For the sake of the aforementioned fans, I hope that isn’t actually the end for Wanda. Otherwise, that is a great character that’s just tossed into the bin. If Marvel has a redemption arc for Wanda in mind, you certainly couldn’t tell if from this movie. She just drops a mountain on herself as the story just seems eager to be done with her rather than see her try to undo the harm that she’s done. Also, just like Captain Marvel, unless she intentionally willed herself to be vulnerable, dropping the temple on herself wouldn’t have killed her. It’s a frustrating way to handle her exit.
Too many to count. I’ve addressed a number of them in the entries above, but this movie really does leave me with so many more questions than answers, and not just about the story. How much studio interference was there? What concessions were made? What did the original story arc look like? What was left on the cutting room floor that might have made more sense than what we got in the end? I guess we’ll never know.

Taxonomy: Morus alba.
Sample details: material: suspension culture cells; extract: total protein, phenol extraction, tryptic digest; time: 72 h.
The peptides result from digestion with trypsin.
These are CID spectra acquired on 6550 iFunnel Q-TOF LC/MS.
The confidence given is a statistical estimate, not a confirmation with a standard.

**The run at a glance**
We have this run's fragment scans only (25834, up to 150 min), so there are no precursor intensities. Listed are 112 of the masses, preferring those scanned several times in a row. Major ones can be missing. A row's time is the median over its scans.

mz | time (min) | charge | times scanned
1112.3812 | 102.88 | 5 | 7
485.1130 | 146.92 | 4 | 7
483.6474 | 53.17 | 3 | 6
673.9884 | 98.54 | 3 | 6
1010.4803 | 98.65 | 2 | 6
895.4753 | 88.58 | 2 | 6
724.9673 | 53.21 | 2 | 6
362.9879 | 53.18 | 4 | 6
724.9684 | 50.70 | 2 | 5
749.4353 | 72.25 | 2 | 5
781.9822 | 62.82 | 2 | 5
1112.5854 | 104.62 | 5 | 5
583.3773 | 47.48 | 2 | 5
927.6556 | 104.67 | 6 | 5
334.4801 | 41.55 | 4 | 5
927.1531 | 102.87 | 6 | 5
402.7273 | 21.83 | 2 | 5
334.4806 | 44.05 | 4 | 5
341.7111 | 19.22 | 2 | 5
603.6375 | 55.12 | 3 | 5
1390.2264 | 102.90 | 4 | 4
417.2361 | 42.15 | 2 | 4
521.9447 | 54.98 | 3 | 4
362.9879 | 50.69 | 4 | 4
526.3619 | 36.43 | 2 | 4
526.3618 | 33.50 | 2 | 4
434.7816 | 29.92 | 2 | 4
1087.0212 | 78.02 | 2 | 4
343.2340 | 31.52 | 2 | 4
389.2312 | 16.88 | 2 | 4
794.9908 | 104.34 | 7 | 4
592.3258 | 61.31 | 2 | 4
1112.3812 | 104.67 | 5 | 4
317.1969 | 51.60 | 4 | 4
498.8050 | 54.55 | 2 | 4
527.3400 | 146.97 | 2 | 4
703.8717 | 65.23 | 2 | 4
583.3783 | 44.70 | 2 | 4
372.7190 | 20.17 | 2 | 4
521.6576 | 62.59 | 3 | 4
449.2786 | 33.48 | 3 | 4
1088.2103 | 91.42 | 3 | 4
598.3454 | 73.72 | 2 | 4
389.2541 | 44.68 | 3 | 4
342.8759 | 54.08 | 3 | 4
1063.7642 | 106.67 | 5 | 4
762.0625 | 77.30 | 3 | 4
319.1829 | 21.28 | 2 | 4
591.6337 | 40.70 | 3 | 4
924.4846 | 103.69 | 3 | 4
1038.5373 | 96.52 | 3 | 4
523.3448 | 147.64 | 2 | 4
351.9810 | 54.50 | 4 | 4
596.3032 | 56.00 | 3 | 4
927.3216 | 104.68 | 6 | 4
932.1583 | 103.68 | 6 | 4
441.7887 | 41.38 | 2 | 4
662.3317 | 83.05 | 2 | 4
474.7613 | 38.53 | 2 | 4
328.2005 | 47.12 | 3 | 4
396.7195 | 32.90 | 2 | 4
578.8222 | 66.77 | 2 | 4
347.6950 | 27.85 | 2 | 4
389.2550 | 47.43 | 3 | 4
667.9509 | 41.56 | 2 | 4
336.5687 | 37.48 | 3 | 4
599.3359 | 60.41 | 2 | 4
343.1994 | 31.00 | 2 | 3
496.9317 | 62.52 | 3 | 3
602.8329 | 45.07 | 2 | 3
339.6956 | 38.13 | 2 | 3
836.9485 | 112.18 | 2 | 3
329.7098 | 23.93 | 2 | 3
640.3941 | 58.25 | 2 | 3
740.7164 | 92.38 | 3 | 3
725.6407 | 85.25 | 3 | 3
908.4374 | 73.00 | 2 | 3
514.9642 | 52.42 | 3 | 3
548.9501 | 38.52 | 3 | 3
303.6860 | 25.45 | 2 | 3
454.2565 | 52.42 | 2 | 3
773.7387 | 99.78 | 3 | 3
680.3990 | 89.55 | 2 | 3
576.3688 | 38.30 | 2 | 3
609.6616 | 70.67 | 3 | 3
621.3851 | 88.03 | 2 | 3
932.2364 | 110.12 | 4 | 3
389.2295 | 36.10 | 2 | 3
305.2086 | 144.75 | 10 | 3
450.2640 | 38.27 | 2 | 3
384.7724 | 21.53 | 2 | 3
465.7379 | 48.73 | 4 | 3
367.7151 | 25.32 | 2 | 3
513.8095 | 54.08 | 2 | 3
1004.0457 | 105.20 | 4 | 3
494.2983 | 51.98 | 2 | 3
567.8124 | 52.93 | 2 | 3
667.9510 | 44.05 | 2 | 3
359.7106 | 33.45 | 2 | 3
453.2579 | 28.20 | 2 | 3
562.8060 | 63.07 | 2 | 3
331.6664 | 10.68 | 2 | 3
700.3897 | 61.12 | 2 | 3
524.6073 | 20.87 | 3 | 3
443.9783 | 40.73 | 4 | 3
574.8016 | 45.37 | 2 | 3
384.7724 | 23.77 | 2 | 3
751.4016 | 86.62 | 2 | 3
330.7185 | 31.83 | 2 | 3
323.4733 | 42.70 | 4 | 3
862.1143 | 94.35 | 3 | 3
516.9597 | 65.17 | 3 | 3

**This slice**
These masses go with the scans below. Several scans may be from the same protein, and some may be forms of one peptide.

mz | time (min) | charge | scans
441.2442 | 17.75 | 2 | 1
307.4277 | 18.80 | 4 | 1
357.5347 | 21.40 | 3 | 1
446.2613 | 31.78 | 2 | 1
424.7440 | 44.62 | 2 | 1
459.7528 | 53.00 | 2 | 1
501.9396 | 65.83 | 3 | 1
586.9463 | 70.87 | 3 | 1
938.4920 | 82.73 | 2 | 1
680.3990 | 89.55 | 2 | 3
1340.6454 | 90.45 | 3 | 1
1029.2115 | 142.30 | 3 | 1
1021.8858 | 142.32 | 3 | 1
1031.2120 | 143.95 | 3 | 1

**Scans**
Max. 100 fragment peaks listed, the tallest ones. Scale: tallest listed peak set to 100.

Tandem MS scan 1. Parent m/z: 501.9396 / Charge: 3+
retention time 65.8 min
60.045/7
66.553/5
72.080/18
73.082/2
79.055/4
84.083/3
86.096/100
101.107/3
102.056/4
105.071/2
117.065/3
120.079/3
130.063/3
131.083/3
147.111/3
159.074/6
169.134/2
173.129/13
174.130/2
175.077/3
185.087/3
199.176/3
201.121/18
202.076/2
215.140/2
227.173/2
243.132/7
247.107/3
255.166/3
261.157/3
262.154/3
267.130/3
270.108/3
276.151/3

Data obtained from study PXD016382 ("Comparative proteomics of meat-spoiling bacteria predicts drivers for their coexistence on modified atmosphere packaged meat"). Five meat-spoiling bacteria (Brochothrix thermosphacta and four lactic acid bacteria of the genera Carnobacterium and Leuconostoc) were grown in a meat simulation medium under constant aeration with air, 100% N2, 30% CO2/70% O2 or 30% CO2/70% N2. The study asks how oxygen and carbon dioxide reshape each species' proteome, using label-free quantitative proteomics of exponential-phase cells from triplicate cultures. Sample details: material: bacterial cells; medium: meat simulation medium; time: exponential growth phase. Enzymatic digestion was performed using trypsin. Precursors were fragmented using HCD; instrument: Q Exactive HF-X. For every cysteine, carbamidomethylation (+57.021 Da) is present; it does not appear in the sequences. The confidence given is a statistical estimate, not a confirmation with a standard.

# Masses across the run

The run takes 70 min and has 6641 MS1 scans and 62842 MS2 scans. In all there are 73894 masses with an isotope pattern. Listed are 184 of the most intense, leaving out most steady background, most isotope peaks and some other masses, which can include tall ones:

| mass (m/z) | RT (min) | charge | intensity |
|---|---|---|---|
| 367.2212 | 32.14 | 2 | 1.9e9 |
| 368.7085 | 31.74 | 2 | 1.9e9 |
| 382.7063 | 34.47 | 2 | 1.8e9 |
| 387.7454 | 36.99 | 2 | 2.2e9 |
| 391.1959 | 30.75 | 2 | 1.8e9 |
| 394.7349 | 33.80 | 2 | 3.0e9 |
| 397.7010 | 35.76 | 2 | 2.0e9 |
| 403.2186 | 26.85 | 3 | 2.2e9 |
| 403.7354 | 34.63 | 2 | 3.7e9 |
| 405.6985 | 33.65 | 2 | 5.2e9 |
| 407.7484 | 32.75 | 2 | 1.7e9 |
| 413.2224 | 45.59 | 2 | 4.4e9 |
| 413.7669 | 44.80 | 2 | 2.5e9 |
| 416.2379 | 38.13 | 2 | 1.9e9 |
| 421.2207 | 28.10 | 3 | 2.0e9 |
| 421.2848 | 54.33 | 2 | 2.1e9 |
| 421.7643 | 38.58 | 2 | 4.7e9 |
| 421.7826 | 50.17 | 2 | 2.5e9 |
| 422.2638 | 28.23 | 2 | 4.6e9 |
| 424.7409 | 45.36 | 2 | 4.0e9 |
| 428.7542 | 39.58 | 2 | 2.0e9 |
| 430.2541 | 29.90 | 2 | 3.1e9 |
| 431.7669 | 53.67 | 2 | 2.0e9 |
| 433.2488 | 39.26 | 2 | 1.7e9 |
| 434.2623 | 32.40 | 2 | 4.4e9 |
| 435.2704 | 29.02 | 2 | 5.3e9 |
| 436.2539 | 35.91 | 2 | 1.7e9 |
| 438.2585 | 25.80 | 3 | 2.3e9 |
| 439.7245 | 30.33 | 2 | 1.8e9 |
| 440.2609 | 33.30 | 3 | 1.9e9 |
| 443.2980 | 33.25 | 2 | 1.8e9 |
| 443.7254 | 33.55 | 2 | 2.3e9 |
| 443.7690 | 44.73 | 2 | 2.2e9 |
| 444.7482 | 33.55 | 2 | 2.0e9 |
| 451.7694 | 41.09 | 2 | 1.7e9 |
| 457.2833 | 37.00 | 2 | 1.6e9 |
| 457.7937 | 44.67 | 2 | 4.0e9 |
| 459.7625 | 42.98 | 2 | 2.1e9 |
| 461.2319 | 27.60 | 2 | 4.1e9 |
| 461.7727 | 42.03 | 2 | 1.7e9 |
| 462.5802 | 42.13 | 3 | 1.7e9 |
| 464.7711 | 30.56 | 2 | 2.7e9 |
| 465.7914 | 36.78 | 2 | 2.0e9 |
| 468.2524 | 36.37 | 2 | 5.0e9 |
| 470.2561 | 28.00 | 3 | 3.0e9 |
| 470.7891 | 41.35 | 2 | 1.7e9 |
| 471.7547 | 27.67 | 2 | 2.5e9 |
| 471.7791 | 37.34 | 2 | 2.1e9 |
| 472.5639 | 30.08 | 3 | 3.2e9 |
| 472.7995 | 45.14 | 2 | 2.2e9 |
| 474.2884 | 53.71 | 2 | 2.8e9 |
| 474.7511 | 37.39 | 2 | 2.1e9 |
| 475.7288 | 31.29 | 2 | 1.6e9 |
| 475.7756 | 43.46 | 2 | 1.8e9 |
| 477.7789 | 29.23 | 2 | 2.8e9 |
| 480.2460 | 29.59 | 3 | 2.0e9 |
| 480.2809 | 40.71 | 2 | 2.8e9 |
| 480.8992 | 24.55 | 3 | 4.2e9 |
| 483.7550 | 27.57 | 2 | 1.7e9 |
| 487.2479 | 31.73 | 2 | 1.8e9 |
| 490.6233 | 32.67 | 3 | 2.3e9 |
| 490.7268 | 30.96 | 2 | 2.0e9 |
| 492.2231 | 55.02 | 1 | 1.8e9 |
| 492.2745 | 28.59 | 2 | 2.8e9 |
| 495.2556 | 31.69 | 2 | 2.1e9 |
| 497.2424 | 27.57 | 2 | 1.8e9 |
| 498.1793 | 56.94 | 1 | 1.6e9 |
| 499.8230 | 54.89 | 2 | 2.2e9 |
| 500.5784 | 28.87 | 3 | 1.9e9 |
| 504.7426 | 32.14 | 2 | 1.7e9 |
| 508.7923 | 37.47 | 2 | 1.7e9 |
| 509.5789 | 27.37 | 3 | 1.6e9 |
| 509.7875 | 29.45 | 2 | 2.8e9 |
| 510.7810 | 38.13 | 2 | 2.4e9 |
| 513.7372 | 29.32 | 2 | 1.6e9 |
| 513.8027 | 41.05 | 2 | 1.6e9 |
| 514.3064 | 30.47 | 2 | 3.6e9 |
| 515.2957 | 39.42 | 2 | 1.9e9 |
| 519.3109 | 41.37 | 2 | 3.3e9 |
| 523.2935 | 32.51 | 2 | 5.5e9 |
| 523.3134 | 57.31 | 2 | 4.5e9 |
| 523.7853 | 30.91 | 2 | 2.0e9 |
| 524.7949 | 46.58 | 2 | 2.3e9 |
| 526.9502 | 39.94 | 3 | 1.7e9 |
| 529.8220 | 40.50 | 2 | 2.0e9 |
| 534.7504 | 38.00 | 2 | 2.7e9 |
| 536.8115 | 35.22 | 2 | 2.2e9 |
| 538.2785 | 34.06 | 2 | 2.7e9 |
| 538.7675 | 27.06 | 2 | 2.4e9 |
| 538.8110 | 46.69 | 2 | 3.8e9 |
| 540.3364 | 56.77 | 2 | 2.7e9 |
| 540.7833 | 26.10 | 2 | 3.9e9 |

It’s definitely exciting and visually appealing…but, too much of it is on the surface or winds up being a confused mess. There’s too much of “Wow, that was cool. Don’t think too hard about it.” That phrase might as well be the motto of the entire movie. Unfortunately, a second viewing only made the cracks stand out in even sharper relief.
Doctor Strange in the Multiverse of Madness is an odd puzzle piece for the MCU. It doesn’t really fit with what was established in the movies and shows that led up to it, and it doesn’t seem to further the somewhat meandering Phase IV continuity moving forward. Heck, it doesn’t even seem to jive with itself half the time. I expected that this movie would leverage what Loki had set up with Kang, even if it was only a line mention. It didn’t, and that seems like a big missed opportunity.
Overall, I’m not sure if the MCU is served by this movie’s presence. Unless future installments refer back to the events here, such as a return of Wanda, I don’t think this one is required viewing. If you’re not a Sam Raimi fan, or if you have an aversion to horror in your superhero movie, it’s definitely a hard pass. Even if you are a fan of those things, it still might be worth skipping. I wish that weren’t the case, but here we are.